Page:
This piece was originally published in Home! A Bioregional Reader, edited by Van Andruss, Christopher Plant, Judith Plant, and Eleanor Wright, New Society Publishers, copyright 1990.
By early in the new year the relationships between the Ecotopian shadow government and the state governments in the Ecotopian territory had become very complex and delicate. After the Puget 1 disaster and recall election, Washington state had a de facto Survivalist government. Margaret Engstrom and her followers, however, knew that they could not exist long in isolation, and that the drama between the regional Survivalists and the federal government had only begun. They marked time, awaiting developments to the south. In Oregon, the state government had been a national leader in environmental matters for years, and there were many Survivalists in government departments on all levels. No confrontational issues had yet tested the relative loyalties of either the state apparatus or the citizenry at large. It was known to everyone, however, that the Survivalist Party was laying plans to contest all posts in the next election, and its support was solid and widespread; political observers predicted wholesale defections from both Democratic and Republican ranks.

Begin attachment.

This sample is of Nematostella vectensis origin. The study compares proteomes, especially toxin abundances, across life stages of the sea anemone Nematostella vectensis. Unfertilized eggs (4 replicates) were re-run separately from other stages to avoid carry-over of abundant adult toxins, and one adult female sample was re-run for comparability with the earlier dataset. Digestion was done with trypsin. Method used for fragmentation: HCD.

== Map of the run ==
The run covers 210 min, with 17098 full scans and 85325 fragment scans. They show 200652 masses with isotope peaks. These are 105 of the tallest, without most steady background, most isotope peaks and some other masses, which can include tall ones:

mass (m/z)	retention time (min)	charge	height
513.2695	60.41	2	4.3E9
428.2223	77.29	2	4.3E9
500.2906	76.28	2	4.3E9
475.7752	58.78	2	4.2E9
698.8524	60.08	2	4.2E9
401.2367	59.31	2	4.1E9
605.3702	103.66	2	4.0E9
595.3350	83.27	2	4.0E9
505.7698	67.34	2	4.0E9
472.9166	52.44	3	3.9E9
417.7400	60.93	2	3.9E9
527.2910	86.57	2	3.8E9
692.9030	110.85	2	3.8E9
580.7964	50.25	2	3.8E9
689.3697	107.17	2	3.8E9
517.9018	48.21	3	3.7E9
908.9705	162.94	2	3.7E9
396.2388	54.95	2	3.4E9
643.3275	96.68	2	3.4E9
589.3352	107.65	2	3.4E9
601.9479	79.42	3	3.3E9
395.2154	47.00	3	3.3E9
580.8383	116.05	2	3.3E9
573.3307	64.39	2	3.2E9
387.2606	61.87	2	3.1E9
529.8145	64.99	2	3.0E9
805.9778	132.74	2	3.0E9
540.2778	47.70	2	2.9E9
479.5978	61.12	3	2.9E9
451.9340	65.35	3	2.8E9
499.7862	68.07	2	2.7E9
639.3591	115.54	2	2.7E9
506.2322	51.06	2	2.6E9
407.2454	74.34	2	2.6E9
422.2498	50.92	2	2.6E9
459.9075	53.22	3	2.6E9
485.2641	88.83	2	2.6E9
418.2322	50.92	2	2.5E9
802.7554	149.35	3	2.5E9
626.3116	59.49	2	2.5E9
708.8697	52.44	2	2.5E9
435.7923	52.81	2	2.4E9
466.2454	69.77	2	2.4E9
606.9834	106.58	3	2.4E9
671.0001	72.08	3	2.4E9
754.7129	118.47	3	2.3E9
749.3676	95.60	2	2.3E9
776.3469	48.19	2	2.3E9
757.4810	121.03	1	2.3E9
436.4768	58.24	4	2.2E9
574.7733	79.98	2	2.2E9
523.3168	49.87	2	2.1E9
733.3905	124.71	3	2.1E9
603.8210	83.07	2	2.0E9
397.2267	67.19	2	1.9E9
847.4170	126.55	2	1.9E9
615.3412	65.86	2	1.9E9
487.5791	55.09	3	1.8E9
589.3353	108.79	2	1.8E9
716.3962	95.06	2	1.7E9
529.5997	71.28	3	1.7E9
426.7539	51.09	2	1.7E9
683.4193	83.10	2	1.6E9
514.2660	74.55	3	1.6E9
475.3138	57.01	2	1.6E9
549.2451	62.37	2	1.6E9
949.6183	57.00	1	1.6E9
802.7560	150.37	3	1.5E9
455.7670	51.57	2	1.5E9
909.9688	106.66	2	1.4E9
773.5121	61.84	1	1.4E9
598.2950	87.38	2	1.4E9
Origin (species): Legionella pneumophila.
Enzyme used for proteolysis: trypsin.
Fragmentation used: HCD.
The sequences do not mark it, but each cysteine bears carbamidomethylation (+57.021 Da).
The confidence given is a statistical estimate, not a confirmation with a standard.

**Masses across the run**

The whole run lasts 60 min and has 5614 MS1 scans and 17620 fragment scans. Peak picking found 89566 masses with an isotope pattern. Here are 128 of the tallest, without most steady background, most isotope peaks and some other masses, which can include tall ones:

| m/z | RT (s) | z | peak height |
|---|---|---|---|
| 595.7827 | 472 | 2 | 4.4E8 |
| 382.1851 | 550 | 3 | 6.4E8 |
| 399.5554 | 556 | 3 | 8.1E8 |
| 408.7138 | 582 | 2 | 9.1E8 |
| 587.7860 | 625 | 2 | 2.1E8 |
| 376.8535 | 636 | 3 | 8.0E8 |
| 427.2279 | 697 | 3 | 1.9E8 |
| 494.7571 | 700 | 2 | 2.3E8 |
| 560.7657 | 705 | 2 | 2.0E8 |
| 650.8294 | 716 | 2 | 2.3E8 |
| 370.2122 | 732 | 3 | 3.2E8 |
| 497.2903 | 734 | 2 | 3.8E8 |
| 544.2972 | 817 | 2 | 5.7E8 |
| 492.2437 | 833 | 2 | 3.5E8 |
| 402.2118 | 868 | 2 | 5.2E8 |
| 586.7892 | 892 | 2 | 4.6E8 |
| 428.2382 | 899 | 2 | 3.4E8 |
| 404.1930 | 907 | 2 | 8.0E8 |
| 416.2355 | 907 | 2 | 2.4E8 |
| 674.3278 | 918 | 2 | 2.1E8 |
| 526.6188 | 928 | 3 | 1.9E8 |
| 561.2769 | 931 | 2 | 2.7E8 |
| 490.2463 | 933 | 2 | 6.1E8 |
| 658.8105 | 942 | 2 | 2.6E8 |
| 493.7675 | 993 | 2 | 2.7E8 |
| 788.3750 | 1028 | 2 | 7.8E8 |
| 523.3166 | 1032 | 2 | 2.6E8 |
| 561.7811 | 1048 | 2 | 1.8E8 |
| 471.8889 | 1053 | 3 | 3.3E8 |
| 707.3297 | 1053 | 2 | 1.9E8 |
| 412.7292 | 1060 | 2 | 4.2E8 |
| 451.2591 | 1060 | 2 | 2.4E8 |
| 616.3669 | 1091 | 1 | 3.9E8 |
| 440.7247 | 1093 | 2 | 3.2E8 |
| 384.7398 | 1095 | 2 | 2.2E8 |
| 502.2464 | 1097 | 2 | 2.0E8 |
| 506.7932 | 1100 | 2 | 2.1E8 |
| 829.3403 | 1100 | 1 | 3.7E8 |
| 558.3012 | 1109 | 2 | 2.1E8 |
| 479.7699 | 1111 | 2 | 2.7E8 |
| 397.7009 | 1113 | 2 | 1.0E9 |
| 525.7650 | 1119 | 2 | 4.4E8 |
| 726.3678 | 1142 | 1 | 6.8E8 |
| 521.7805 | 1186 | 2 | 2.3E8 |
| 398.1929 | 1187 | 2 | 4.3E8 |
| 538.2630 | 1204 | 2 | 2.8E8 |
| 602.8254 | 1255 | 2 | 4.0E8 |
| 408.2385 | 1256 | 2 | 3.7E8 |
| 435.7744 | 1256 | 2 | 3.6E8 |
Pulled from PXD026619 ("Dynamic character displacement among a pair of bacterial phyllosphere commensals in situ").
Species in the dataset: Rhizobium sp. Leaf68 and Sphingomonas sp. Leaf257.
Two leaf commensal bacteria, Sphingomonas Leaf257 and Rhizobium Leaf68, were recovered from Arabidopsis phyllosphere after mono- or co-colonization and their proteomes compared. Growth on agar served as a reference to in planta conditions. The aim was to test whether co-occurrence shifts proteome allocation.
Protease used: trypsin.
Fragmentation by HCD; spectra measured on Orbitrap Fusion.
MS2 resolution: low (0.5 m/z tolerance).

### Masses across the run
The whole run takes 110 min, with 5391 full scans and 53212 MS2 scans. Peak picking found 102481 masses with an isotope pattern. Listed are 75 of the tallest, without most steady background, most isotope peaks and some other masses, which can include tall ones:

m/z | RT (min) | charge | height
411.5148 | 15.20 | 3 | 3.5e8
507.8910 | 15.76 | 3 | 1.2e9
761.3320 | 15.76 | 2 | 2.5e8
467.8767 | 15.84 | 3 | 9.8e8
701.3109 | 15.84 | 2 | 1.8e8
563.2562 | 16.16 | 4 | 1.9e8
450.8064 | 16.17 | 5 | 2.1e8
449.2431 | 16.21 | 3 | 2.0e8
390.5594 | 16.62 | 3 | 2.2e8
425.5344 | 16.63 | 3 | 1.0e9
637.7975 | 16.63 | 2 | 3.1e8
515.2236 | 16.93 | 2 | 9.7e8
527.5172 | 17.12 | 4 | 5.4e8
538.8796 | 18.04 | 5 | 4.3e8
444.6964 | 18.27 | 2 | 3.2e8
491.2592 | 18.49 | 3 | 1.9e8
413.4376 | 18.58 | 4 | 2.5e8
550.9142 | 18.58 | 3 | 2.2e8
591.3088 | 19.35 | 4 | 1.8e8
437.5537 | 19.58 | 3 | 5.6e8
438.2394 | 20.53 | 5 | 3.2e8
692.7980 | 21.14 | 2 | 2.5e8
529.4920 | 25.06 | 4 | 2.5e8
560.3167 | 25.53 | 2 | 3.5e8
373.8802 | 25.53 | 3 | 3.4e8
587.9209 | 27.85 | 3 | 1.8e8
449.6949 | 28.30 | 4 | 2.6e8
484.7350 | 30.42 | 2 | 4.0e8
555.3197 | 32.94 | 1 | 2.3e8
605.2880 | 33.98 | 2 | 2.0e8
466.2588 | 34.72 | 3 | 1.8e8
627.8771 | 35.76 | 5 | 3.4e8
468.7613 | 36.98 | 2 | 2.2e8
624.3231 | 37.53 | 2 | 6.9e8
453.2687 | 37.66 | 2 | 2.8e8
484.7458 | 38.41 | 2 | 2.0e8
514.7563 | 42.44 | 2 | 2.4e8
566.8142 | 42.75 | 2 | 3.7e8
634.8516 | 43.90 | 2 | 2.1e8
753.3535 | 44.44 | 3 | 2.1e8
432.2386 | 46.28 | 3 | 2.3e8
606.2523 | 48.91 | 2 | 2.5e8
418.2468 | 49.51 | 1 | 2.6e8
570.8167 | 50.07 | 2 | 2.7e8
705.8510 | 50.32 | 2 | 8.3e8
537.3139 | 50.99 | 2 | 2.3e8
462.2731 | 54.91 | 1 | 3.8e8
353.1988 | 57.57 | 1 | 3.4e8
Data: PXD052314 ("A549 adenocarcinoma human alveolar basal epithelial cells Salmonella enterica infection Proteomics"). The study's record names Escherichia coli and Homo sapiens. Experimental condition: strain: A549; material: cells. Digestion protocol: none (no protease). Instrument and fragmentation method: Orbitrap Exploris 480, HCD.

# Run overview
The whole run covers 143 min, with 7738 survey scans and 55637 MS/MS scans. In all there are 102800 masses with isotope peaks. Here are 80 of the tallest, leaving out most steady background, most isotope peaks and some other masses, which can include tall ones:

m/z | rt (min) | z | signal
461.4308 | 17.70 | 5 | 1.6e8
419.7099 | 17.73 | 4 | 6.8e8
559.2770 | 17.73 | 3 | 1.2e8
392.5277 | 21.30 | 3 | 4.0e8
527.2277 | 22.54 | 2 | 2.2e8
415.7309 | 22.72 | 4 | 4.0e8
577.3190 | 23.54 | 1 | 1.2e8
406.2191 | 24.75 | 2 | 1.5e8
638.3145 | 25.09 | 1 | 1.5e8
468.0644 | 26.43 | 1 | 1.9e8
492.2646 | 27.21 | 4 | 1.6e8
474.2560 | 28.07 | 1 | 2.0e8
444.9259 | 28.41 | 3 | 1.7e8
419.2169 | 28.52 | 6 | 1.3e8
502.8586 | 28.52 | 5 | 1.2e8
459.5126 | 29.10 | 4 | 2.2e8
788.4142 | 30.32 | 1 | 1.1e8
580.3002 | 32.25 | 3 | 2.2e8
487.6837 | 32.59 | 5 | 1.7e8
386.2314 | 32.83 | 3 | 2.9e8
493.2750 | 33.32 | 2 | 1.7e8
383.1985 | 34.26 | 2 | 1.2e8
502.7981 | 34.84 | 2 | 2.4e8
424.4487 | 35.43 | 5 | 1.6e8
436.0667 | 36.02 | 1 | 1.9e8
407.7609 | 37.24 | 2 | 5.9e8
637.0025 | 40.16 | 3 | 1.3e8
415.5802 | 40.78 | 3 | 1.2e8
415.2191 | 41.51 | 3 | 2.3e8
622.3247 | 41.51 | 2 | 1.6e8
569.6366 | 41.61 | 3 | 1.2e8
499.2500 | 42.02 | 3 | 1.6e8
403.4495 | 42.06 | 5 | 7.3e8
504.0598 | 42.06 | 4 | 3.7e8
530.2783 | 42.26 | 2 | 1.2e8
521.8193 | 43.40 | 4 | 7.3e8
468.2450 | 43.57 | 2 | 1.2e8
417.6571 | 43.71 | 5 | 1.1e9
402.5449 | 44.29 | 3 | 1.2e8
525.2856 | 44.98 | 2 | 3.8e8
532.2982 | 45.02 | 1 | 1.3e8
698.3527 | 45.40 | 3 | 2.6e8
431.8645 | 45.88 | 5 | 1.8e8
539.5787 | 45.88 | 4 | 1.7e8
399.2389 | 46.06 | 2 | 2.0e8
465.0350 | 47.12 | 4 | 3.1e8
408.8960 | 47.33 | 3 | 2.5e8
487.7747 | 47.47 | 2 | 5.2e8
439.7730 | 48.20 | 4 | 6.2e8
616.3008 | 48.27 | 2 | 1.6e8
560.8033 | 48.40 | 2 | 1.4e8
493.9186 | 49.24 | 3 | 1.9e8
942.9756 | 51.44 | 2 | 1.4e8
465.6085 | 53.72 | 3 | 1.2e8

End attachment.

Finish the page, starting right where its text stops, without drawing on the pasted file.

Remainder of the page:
It was in California, where the conflict over the Madera decision had been especially sharp, that the situation was most tense and problematic. Governor Clark’s political base lay chiefly in the southern part of the state. He regarded the Survivalists as an insult to his federalist instincts and to his presidential ambitions, but he realized that their ideas were now deeply entrenched throughout the northern areas. He was not greatly worried by the direct electoral threat this constituted—hewas confident that his solid southern backing could win him re-election. But the widening split between north and south on water and other questions seemed increasingly forbidding, and with this Bolinas nonsense, the prospect of actual civil disorder had begun to arise. Attempted secession from a county could be put down and laughed off. But the idea of secession from the nation was, he had been forced to admit, no longer merely a lunatic-fringe notion; and the idea of splitting the state had also developed a dangerous appeal in the north…
Ernest Callenbach (1929-2012) was a writer and editor. He worked for the University of California Press from 1955 to 1991. His interest in environmentalism grew out of his work frequently editing their Natural History Guides. He is the author of several books on ecology and sustainability, most notably 1975’s Ecotopia, which presented the belief that technology could be successfully integrated with humanity and the environment and anticipated some later developments in the real world.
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